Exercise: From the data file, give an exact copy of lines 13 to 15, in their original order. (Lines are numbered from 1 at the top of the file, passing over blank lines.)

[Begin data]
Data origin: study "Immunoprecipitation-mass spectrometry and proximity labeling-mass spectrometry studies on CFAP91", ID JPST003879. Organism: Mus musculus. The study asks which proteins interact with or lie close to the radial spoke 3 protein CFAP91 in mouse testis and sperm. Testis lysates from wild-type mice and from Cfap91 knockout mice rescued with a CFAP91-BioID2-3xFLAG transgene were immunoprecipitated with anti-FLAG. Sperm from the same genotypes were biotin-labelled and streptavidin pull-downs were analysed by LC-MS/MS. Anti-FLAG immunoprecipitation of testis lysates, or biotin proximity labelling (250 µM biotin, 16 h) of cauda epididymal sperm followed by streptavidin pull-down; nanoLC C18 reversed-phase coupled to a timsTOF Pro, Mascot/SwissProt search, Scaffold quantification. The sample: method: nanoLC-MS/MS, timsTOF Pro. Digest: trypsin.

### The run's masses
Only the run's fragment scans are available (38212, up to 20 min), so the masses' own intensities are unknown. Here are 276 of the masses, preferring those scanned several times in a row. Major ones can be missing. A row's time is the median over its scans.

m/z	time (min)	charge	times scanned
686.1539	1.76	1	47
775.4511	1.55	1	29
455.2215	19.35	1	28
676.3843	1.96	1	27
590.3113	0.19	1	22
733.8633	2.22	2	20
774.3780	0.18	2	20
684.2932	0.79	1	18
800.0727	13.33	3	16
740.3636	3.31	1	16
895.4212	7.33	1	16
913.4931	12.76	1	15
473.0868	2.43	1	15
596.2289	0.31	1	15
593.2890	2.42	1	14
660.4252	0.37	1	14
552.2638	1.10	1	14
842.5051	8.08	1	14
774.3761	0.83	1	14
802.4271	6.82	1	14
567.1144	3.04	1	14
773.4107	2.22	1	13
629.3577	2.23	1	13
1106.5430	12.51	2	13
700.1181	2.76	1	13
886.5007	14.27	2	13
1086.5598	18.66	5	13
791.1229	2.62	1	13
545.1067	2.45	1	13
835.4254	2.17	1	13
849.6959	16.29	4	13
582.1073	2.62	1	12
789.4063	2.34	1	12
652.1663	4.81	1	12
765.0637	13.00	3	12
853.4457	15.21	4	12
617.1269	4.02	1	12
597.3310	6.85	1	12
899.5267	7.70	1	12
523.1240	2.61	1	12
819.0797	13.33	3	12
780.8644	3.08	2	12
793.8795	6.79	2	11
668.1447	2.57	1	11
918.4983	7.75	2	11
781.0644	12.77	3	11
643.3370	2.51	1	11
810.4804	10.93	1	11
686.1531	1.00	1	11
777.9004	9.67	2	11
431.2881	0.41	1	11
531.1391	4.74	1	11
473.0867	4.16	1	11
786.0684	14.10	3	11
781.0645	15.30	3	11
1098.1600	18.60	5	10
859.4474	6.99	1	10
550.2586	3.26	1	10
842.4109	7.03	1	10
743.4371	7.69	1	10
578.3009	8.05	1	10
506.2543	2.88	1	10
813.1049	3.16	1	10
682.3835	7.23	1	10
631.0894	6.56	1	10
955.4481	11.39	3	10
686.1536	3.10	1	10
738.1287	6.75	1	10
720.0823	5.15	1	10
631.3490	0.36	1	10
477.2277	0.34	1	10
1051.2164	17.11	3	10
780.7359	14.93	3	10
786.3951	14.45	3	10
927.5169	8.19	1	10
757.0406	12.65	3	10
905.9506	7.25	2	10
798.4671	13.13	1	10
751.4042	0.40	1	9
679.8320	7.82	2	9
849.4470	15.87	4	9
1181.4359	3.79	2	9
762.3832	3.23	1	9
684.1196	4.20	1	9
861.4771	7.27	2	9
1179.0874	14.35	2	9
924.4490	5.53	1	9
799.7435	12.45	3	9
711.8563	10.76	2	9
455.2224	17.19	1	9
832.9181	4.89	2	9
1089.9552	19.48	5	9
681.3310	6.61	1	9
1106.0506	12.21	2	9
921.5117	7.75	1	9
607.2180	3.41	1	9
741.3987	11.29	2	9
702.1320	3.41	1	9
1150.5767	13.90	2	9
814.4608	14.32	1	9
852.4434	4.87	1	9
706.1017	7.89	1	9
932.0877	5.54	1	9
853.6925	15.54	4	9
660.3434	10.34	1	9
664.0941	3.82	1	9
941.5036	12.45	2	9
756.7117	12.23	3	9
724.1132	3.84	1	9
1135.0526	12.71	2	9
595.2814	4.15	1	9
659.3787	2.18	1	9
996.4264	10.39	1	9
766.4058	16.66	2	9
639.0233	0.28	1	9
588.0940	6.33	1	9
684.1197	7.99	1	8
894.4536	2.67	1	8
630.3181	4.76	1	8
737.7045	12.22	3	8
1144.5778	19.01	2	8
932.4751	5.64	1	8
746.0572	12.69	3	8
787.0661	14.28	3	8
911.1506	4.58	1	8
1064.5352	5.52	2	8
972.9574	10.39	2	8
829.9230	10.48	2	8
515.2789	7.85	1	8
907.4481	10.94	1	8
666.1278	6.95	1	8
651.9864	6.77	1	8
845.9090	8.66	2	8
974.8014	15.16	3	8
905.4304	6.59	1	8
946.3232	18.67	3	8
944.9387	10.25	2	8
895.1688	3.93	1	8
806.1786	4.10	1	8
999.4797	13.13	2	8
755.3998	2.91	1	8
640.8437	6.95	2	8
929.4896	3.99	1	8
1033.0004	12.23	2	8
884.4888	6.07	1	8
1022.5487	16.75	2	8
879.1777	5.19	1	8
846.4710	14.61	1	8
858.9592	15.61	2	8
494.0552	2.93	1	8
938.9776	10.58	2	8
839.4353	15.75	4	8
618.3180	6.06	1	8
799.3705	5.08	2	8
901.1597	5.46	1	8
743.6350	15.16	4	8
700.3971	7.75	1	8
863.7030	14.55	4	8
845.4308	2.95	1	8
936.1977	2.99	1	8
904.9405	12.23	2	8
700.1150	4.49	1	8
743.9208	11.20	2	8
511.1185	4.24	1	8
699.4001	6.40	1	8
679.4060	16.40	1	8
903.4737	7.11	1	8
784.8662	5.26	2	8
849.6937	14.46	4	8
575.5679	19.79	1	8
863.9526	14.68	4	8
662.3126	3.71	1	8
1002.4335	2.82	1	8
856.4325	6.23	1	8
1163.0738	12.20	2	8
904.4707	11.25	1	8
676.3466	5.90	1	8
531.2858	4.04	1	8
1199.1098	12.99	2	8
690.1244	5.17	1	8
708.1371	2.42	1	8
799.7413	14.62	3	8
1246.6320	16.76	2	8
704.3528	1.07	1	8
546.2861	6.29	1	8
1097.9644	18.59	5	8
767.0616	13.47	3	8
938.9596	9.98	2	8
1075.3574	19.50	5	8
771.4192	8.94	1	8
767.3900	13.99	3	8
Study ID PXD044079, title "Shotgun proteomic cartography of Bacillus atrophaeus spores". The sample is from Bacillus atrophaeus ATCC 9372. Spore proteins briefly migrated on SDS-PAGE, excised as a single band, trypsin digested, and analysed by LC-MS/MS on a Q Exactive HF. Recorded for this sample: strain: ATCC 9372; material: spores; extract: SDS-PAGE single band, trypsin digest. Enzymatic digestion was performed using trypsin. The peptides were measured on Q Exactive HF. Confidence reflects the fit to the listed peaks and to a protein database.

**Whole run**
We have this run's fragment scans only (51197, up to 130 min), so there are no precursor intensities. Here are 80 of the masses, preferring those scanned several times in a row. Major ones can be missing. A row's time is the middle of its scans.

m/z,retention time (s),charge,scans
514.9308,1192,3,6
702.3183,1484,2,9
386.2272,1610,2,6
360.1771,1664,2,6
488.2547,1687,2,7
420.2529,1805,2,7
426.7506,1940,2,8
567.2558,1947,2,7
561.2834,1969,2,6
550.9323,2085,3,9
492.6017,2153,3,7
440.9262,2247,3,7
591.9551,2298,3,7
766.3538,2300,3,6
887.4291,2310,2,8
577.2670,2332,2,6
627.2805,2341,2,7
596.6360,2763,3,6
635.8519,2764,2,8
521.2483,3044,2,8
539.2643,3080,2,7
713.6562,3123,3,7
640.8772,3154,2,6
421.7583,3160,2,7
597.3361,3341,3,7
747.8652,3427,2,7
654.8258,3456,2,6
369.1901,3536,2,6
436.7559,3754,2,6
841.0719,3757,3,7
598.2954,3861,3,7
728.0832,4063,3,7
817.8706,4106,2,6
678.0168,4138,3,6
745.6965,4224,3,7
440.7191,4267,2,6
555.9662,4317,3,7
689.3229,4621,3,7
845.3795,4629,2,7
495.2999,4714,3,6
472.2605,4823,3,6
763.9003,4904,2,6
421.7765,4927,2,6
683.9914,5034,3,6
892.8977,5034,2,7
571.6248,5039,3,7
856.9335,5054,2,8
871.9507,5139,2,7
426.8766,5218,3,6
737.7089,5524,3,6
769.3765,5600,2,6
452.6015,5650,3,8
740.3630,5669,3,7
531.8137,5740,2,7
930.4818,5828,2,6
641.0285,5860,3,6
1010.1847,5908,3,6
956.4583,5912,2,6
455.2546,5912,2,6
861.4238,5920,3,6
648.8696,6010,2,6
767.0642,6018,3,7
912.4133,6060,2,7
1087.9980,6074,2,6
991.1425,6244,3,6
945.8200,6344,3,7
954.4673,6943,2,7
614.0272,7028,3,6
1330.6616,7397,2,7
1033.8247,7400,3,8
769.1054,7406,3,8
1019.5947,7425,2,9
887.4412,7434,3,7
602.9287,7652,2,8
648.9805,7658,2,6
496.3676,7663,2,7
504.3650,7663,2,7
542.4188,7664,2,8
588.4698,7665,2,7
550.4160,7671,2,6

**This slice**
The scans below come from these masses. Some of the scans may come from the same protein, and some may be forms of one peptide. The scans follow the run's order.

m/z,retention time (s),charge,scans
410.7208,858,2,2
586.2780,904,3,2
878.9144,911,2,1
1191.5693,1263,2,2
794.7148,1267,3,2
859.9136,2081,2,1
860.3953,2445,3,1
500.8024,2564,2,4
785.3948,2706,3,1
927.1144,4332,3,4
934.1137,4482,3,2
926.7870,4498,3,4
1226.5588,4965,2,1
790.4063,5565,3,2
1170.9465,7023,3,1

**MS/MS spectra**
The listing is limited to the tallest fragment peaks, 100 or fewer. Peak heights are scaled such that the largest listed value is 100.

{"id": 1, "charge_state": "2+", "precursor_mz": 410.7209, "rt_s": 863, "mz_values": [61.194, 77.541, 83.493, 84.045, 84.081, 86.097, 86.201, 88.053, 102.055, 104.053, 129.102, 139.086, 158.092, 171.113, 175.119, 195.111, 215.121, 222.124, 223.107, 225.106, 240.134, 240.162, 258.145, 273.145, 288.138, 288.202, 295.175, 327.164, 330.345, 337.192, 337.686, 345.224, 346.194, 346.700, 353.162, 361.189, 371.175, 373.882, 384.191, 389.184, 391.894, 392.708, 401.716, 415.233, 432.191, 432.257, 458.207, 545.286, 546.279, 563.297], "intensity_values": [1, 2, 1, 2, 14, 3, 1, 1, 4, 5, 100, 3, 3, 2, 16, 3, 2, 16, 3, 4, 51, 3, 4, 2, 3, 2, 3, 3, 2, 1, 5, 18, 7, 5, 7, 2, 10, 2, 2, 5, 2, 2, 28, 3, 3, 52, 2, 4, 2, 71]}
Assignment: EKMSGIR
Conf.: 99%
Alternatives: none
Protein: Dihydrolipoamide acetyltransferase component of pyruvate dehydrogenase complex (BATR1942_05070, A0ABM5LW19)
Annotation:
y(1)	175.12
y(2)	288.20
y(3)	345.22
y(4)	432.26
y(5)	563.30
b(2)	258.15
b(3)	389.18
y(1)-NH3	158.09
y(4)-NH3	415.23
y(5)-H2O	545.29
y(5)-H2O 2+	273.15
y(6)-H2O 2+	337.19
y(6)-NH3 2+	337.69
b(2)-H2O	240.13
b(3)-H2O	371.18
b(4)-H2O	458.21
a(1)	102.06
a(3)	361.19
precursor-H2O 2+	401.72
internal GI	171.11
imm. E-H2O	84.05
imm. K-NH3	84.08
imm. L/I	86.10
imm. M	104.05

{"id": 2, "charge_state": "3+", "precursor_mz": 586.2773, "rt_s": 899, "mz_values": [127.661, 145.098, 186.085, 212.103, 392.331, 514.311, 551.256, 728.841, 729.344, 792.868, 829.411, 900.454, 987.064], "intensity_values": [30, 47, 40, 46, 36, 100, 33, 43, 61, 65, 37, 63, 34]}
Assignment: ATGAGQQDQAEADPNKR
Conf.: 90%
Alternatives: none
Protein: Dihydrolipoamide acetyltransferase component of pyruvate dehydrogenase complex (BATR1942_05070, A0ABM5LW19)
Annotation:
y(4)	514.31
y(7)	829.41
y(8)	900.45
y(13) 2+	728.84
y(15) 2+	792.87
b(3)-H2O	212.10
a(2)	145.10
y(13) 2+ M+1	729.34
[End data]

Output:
800.0727	13.33	3	16
740.3636	3.31	1	16
895.4212	7.33	1	16